Going back to the green-gold OA dispute, and Elsevier recent change of sharing and hosting articles (which of course should have been the real subject of discussions, instead of waxing poetic about OA, only a straw man).

This is not even interesting. The discussion about OA revolves around who has the copyright and who pays (for nothing).

I would be curious to see discussions about DRM, who cares who has the copyright?

But then I realised that, as I wrote at the beginning of the post, the future is here.

Here to invent it. Open for everybody.

I took the image from this post by +Ivan Pierre and modified the text.
https://plus.google.com/+IvanPierreKilroySoft/posts/BiPbePuHxiH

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Don’t forget to read the replies from the G+ post.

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Screen recording of the reading experience of an article which runs in the browser

The title probably needs parsing:

SCREEN RECORDING {

READING {

PROGRAM EXECUTION {

RESEARCH ARTICLE }}}

An article which runs in the browser is a program (ex. html and javascript)  which is executed by the browser. The reader has access to the article as a program, to the data and other programs which have been used for producing the article, to all other articles which are cited.

The reader becomes the reviewer. The reader can validate, if he wishes, any piece of research which is communicated in the article.

The reader can see or interact with the research communicated. By having access to the data and programs which have been used, the reader can produce other instances of the same research (i.e virtual experiments).

In the case of the article presented as an example, embedded in the article are animations of the Ackermann function computation and the other concerning the building of a molecular structure. These are produced by using an algorithm which has randomness in the composition, therefore the reader may produce OTHER instances of these examples, which may or may not be consistent with the text from the article. The reader may change parameters or produce completely new virtual experiments, or he may use the programs as part of the toolbox for another piece of research.

The experience of the reader is therefore:

  • unique, because of the complete freedom to browse, validate, produce, experiment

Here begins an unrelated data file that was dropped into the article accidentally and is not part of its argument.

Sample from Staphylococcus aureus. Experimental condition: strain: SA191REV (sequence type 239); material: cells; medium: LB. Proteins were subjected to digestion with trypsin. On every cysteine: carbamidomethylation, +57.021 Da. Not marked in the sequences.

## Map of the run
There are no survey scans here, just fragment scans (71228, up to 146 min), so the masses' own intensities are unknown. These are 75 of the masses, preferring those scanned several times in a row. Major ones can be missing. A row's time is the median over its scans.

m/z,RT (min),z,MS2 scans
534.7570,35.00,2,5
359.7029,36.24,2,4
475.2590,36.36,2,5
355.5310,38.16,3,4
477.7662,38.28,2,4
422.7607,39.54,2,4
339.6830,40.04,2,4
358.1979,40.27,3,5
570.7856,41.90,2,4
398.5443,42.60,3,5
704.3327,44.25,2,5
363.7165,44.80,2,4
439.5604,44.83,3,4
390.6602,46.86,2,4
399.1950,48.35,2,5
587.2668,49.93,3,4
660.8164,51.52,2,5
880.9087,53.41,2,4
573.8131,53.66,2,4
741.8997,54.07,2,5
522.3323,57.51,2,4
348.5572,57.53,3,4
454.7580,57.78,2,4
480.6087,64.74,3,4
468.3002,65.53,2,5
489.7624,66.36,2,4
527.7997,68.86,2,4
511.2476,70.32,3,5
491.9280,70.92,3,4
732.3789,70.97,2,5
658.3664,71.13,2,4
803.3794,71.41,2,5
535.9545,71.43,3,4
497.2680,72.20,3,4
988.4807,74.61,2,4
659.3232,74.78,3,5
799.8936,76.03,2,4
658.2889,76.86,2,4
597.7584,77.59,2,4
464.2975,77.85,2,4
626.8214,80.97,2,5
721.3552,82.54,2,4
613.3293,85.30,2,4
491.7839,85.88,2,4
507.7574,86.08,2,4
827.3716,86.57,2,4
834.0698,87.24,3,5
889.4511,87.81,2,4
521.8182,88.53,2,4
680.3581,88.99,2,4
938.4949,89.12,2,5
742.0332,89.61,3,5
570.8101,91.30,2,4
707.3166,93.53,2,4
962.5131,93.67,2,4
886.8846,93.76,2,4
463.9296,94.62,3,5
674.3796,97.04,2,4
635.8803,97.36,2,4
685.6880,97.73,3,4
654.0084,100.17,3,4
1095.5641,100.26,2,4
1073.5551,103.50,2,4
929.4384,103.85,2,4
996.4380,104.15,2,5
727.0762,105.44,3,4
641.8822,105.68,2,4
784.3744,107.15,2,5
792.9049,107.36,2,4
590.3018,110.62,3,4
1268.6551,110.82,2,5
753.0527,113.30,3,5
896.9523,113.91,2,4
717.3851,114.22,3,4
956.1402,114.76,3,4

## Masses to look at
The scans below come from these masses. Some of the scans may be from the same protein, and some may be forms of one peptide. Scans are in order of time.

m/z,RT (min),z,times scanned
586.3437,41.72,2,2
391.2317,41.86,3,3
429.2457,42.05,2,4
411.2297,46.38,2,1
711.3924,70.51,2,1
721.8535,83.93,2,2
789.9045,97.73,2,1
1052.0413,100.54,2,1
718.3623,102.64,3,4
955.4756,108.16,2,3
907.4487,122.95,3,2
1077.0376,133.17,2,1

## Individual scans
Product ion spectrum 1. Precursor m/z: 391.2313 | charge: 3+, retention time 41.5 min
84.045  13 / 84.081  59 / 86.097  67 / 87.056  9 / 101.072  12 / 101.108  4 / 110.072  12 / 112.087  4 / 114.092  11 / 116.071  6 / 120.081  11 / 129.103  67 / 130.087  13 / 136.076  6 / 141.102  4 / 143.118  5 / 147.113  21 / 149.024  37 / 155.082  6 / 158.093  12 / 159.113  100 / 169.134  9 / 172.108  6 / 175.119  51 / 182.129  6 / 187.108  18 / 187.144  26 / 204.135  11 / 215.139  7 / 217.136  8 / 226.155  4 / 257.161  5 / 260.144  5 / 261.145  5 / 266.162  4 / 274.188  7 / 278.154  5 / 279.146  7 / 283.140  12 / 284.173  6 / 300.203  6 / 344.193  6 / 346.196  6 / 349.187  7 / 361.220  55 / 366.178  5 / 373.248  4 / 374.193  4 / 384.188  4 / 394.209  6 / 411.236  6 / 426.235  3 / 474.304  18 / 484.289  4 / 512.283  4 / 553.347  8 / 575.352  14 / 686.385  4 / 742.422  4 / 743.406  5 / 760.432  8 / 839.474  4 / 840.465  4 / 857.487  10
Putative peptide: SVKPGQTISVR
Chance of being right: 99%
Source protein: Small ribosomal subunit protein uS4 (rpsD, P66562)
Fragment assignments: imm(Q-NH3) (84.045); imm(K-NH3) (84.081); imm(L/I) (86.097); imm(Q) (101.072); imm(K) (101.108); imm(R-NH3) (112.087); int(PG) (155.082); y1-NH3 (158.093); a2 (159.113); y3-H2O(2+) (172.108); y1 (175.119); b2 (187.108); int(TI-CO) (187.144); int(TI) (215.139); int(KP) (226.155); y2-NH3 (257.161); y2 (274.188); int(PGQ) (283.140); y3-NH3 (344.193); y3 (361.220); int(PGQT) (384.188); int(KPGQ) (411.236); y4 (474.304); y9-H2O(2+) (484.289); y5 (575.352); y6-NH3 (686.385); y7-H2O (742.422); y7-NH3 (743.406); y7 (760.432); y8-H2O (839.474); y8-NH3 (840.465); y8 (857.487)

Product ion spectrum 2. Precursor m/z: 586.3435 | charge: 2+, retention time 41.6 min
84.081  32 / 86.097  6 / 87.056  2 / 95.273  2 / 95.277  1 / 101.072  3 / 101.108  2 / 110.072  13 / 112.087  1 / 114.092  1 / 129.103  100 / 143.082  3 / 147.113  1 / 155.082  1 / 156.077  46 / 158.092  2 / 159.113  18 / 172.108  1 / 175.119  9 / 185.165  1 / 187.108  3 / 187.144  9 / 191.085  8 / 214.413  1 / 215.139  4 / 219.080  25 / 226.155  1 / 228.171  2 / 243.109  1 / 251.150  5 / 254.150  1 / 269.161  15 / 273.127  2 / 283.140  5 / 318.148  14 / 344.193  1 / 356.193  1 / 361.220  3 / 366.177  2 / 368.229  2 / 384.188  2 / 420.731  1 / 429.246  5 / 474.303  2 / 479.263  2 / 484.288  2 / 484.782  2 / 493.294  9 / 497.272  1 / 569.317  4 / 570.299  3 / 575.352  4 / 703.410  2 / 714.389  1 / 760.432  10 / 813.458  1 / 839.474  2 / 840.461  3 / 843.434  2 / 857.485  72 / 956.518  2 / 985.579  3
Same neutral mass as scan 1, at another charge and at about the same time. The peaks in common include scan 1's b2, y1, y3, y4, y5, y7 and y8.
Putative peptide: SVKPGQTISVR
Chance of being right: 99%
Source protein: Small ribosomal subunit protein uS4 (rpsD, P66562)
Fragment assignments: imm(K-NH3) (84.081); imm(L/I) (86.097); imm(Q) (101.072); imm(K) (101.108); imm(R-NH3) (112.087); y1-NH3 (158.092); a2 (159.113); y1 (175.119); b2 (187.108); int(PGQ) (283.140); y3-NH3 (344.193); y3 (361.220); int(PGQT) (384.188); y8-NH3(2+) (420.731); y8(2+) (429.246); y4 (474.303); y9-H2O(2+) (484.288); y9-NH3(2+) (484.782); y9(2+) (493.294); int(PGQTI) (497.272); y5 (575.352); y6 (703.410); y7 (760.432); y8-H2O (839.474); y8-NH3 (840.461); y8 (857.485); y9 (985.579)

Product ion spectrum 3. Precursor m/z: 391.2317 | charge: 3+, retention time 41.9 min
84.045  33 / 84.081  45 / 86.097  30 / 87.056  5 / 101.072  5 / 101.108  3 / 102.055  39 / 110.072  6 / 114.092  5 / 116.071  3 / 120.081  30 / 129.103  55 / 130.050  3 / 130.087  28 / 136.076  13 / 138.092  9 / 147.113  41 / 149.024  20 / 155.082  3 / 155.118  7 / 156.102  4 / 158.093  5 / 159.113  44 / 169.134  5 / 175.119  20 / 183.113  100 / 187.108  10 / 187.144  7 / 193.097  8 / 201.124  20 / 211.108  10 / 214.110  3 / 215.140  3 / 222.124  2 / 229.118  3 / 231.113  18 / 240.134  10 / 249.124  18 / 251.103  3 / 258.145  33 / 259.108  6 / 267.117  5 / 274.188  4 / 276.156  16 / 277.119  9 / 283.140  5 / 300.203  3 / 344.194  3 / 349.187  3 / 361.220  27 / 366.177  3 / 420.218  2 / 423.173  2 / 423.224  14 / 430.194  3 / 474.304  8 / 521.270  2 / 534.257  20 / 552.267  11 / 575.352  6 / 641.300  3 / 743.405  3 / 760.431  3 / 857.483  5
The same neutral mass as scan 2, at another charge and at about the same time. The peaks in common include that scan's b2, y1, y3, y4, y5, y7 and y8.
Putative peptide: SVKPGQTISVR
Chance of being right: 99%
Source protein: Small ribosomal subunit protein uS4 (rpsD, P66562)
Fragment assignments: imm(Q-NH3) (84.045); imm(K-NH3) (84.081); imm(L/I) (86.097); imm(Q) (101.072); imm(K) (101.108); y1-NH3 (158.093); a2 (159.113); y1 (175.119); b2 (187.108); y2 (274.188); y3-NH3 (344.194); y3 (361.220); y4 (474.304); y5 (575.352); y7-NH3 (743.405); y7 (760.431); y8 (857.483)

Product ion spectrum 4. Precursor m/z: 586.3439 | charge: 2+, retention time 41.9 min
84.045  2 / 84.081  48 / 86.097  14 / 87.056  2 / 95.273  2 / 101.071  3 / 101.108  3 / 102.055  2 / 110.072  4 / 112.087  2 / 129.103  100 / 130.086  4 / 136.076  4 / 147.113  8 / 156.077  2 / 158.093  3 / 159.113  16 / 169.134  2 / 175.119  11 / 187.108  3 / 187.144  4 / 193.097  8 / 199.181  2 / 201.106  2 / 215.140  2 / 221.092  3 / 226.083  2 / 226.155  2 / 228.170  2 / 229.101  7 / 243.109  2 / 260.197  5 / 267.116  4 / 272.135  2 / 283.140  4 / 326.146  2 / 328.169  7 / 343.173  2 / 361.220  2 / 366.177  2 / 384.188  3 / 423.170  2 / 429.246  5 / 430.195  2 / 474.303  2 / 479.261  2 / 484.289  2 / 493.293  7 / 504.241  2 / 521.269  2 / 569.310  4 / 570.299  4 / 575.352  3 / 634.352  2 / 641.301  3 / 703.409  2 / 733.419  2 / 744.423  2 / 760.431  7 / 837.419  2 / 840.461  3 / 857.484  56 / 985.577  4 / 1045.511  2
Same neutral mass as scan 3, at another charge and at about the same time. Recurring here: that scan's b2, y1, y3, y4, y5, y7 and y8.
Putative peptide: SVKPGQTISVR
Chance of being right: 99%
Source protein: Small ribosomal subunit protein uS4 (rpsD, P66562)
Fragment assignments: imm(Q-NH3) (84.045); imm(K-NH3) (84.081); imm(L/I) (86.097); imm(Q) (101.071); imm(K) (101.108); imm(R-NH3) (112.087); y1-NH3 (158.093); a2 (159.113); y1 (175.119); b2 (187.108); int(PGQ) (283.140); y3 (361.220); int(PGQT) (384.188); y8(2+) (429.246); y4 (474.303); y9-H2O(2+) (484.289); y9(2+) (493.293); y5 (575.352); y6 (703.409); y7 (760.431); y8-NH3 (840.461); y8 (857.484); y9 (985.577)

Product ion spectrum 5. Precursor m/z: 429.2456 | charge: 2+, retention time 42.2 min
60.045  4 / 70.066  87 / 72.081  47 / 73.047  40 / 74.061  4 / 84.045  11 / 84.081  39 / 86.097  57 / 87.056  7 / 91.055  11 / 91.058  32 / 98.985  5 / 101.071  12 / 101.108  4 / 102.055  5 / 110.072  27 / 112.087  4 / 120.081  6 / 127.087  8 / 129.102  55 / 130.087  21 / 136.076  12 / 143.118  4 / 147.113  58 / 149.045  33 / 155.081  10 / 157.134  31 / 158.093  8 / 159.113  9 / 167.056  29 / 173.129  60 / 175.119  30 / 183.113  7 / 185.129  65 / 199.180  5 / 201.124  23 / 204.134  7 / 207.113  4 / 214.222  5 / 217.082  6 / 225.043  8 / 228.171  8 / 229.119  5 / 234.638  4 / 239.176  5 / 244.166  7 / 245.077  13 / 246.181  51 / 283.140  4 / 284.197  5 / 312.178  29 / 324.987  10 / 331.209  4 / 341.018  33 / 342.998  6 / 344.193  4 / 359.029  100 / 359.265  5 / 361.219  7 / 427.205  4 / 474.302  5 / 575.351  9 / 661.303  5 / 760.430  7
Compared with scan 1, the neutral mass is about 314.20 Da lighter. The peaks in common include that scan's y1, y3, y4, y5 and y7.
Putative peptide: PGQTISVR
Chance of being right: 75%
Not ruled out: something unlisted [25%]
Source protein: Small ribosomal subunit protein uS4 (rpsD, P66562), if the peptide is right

• not limited to reading
  • active, not passive
  • leading to trust, in the sense that the reader does not have to rely on hearsay from anonymous reviewers

In the following video there is a screen recording of these possibilities, done for the article

M. Buliga, Molecular computers, 2015, http://chorasimilarity.github.io/chemlambda-gui/dynamic/molecular.html

This is the future of research communication.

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It is time to cast doubt on any peer reviewed but not validated research article

Any peer reviewed article which does not come at least with the reviews has only a social validation. With reviews which contain only value judgements, grammar corrections and impossible to validate assertions, there is not much more trust added.

As to the recourse to experts… what are we, a guild of wizards? It is true because somebody says some anonymous experts have  been consulted and they say it’s right or wrong?

Would you take a pill based on the opinion of an anonymous expert that it cures your disease?

Would you fly in a plane whose flight characteristics have been validated by the hear-say of unaccountable anonymous experts?

What is more than laughable is that it seems that mathematics is the field with the most wizards, full of experts who are willingly exchanging private value opinions, but who are reluctant to make them in public.

Case by case, building on concrete examples, in an incremental manner, it is possible to write articles which can be validated by using the means they provide (and any other available), by anyone willing to do it.

It is time to renounce at this wizardry called peer review and to pass to a more rigorous approach.

Hard, but possible. Of course that the wizards will complain. After all they are in material conflict of interests, because they are both goalkeepers and arbiters, both in academic and editorial committees.

But again, why should we be happy with “it’s worthy of publication or not because I say so, but do not mention my name” when there is validation possible?

The wizardry costs money, directed to compliant students, produces no progress elsewhere than in the management metrics, kills or stalls research fields where the advance is made harder than it should because of the mediocrity of these high, but oh so shy in public experts who are where they are because in their young time the world was more welcoming with researchers.

Enough!